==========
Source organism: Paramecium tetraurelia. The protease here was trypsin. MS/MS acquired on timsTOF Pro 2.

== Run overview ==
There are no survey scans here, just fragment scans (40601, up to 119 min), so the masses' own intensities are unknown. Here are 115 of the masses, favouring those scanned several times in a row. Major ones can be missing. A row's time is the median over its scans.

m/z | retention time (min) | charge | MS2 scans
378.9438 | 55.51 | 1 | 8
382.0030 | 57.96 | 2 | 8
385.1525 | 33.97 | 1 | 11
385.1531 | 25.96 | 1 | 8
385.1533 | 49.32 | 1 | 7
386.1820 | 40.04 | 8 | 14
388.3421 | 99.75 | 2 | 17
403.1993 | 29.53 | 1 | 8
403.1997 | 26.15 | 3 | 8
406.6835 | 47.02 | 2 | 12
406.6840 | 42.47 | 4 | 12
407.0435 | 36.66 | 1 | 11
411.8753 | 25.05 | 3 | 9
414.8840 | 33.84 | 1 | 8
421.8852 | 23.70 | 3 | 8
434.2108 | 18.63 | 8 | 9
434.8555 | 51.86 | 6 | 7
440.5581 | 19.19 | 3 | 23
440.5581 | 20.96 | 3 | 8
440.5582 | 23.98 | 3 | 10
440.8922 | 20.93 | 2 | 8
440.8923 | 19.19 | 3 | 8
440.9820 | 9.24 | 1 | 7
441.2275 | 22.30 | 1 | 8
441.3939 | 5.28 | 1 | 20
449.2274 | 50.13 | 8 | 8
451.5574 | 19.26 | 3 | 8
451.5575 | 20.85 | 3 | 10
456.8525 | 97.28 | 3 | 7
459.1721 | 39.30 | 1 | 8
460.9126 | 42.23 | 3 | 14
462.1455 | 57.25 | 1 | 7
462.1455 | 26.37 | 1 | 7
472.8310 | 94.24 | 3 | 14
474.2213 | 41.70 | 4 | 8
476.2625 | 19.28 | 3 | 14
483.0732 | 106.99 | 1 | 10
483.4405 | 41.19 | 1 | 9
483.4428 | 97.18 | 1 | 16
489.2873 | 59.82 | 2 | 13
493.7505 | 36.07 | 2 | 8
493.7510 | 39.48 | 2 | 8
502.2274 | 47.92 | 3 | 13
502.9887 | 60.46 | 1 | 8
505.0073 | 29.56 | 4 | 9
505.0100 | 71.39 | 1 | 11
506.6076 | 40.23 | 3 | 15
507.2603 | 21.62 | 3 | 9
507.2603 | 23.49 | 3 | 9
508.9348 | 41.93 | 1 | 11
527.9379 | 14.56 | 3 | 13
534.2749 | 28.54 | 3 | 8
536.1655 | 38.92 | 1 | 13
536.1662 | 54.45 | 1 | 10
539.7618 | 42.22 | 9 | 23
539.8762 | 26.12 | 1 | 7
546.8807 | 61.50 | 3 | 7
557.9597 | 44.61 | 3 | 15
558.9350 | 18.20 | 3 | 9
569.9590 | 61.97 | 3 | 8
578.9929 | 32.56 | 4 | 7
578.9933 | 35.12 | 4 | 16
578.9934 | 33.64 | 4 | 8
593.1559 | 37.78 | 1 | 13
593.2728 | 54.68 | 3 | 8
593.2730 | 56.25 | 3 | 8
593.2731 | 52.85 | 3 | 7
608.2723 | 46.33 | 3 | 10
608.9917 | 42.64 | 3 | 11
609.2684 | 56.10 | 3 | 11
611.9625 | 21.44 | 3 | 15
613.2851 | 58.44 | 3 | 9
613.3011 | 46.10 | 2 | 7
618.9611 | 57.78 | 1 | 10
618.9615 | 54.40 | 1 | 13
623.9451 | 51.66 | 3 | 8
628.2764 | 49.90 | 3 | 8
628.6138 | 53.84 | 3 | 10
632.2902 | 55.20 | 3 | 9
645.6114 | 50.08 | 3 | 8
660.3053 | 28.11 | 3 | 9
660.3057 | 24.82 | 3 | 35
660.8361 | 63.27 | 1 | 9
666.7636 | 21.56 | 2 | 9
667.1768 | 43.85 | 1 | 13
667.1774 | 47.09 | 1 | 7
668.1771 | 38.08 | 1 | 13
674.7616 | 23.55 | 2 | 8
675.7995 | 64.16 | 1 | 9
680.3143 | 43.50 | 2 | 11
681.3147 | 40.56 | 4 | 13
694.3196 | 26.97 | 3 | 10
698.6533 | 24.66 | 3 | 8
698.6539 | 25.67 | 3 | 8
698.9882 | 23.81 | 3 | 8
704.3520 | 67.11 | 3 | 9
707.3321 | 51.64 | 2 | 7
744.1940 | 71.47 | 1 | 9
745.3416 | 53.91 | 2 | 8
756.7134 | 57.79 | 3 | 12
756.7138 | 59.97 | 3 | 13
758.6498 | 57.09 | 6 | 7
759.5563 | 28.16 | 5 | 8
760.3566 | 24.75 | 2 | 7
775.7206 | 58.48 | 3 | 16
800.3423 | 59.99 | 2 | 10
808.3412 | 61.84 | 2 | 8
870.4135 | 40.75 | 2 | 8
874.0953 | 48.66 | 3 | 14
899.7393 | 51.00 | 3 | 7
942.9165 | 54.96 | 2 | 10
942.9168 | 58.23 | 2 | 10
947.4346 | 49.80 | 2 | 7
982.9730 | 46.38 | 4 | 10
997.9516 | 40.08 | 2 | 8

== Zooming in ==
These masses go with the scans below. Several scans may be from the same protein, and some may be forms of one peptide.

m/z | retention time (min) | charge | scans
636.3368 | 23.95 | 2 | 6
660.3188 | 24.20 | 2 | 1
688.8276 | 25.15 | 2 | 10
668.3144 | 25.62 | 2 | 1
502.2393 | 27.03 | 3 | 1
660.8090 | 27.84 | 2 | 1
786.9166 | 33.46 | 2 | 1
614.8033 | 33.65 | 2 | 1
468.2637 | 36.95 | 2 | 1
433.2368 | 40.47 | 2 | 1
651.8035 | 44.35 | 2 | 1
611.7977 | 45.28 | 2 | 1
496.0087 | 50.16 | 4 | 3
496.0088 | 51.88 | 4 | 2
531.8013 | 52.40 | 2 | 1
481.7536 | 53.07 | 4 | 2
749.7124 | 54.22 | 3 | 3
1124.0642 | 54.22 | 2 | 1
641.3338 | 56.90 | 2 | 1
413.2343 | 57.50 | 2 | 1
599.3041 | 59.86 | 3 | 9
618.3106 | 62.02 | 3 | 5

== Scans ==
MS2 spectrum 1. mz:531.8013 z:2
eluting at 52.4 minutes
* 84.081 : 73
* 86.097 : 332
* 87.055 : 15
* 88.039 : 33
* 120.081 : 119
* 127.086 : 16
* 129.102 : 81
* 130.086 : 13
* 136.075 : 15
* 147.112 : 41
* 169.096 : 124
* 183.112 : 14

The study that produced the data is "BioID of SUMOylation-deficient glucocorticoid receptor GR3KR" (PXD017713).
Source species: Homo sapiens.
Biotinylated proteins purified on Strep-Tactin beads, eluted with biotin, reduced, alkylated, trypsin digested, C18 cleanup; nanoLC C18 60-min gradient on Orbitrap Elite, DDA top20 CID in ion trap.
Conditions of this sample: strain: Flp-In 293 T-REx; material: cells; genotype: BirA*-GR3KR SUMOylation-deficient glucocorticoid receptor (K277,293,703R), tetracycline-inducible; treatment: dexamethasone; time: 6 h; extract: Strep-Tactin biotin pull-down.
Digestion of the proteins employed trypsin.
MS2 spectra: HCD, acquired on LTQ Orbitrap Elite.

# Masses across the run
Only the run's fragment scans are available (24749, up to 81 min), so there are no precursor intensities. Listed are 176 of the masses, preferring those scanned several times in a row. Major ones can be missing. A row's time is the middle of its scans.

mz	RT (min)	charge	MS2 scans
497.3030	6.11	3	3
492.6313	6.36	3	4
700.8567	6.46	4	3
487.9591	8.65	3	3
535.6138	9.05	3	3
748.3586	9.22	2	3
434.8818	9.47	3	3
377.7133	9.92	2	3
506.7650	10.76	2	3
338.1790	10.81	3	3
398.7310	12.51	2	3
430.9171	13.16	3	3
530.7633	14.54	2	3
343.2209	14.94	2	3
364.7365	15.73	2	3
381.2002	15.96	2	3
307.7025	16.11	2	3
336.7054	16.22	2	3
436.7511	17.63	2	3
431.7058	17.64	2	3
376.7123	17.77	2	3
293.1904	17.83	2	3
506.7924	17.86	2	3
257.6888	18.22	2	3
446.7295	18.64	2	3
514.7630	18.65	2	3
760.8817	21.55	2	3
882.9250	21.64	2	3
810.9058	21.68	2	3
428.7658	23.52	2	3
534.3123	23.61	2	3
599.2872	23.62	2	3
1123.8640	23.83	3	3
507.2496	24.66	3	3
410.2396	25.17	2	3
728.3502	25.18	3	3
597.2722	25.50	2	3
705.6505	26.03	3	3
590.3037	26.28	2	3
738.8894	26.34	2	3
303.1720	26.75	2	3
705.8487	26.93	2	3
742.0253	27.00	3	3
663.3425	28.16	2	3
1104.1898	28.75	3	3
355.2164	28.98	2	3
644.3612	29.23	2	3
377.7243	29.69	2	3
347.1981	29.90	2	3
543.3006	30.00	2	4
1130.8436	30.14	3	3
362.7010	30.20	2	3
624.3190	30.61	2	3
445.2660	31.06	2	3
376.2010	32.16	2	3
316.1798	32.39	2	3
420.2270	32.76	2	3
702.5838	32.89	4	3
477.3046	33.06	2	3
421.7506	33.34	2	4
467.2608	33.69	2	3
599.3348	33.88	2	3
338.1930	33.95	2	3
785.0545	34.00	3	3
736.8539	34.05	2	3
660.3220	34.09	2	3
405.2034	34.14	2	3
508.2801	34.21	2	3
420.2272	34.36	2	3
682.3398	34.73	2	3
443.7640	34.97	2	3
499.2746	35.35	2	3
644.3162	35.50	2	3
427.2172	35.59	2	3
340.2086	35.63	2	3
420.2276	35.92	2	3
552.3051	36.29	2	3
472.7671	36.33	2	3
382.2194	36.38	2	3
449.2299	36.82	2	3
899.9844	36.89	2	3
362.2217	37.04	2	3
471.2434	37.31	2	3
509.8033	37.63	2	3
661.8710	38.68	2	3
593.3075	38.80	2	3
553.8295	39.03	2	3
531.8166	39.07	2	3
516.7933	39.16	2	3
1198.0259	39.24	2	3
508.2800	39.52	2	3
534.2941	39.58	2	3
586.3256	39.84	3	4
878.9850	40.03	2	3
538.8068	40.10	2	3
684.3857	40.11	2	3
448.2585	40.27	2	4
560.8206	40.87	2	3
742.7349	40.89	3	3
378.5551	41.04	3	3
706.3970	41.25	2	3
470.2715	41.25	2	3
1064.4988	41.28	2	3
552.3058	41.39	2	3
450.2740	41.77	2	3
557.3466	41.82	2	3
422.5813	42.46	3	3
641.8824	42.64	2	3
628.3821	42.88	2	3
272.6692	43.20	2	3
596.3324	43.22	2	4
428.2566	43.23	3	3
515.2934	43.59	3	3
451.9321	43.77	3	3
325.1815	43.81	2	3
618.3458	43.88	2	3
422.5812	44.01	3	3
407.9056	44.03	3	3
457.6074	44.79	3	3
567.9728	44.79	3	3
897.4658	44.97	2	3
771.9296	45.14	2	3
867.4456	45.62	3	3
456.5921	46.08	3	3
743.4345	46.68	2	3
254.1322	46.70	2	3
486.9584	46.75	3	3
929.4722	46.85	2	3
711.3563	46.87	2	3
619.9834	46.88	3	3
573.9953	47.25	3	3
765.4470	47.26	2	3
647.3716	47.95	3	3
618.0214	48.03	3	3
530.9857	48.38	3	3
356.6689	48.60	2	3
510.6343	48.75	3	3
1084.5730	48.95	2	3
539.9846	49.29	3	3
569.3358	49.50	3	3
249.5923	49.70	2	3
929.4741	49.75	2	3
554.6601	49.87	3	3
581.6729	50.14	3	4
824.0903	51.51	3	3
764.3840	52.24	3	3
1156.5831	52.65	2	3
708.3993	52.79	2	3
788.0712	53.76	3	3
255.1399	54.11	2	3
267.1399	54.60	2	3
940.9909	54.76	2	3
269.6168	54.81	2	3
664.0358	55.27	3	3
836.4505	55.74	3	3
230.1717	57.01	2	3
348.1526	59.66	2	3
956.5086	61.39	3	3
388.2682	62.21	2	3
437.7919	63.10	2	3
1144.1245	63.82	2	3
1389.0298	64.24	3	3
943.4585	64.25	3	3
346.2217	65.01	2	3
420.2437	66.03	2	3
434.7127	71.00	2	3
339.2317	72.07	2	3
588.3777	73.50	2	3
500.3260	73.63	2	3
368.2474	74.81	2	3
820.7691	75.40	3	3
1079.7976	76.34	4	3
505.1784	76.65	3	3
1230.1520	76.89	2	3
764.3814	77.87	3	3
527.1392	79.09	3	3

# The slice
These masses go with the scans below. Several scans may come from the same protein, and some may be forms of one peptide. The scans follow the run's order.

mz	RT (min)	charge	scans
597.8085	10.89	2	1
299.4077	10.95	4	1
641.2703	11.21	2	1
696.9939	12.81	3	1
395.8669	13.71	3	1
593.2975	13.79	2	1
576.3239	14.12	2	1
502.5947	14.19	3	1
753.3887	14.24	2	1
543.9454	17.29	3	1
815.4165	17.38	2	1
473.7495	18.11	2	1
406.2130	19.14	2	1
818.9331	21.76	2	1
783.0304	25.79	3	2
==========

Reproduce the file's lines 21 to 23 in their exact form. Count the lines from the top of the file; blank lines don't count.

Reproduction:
434.8555 | 51.86 | 6 | 7
440.5581 | 19.19 | 3 | 23
440.5581 | 20.96 | 3 | 8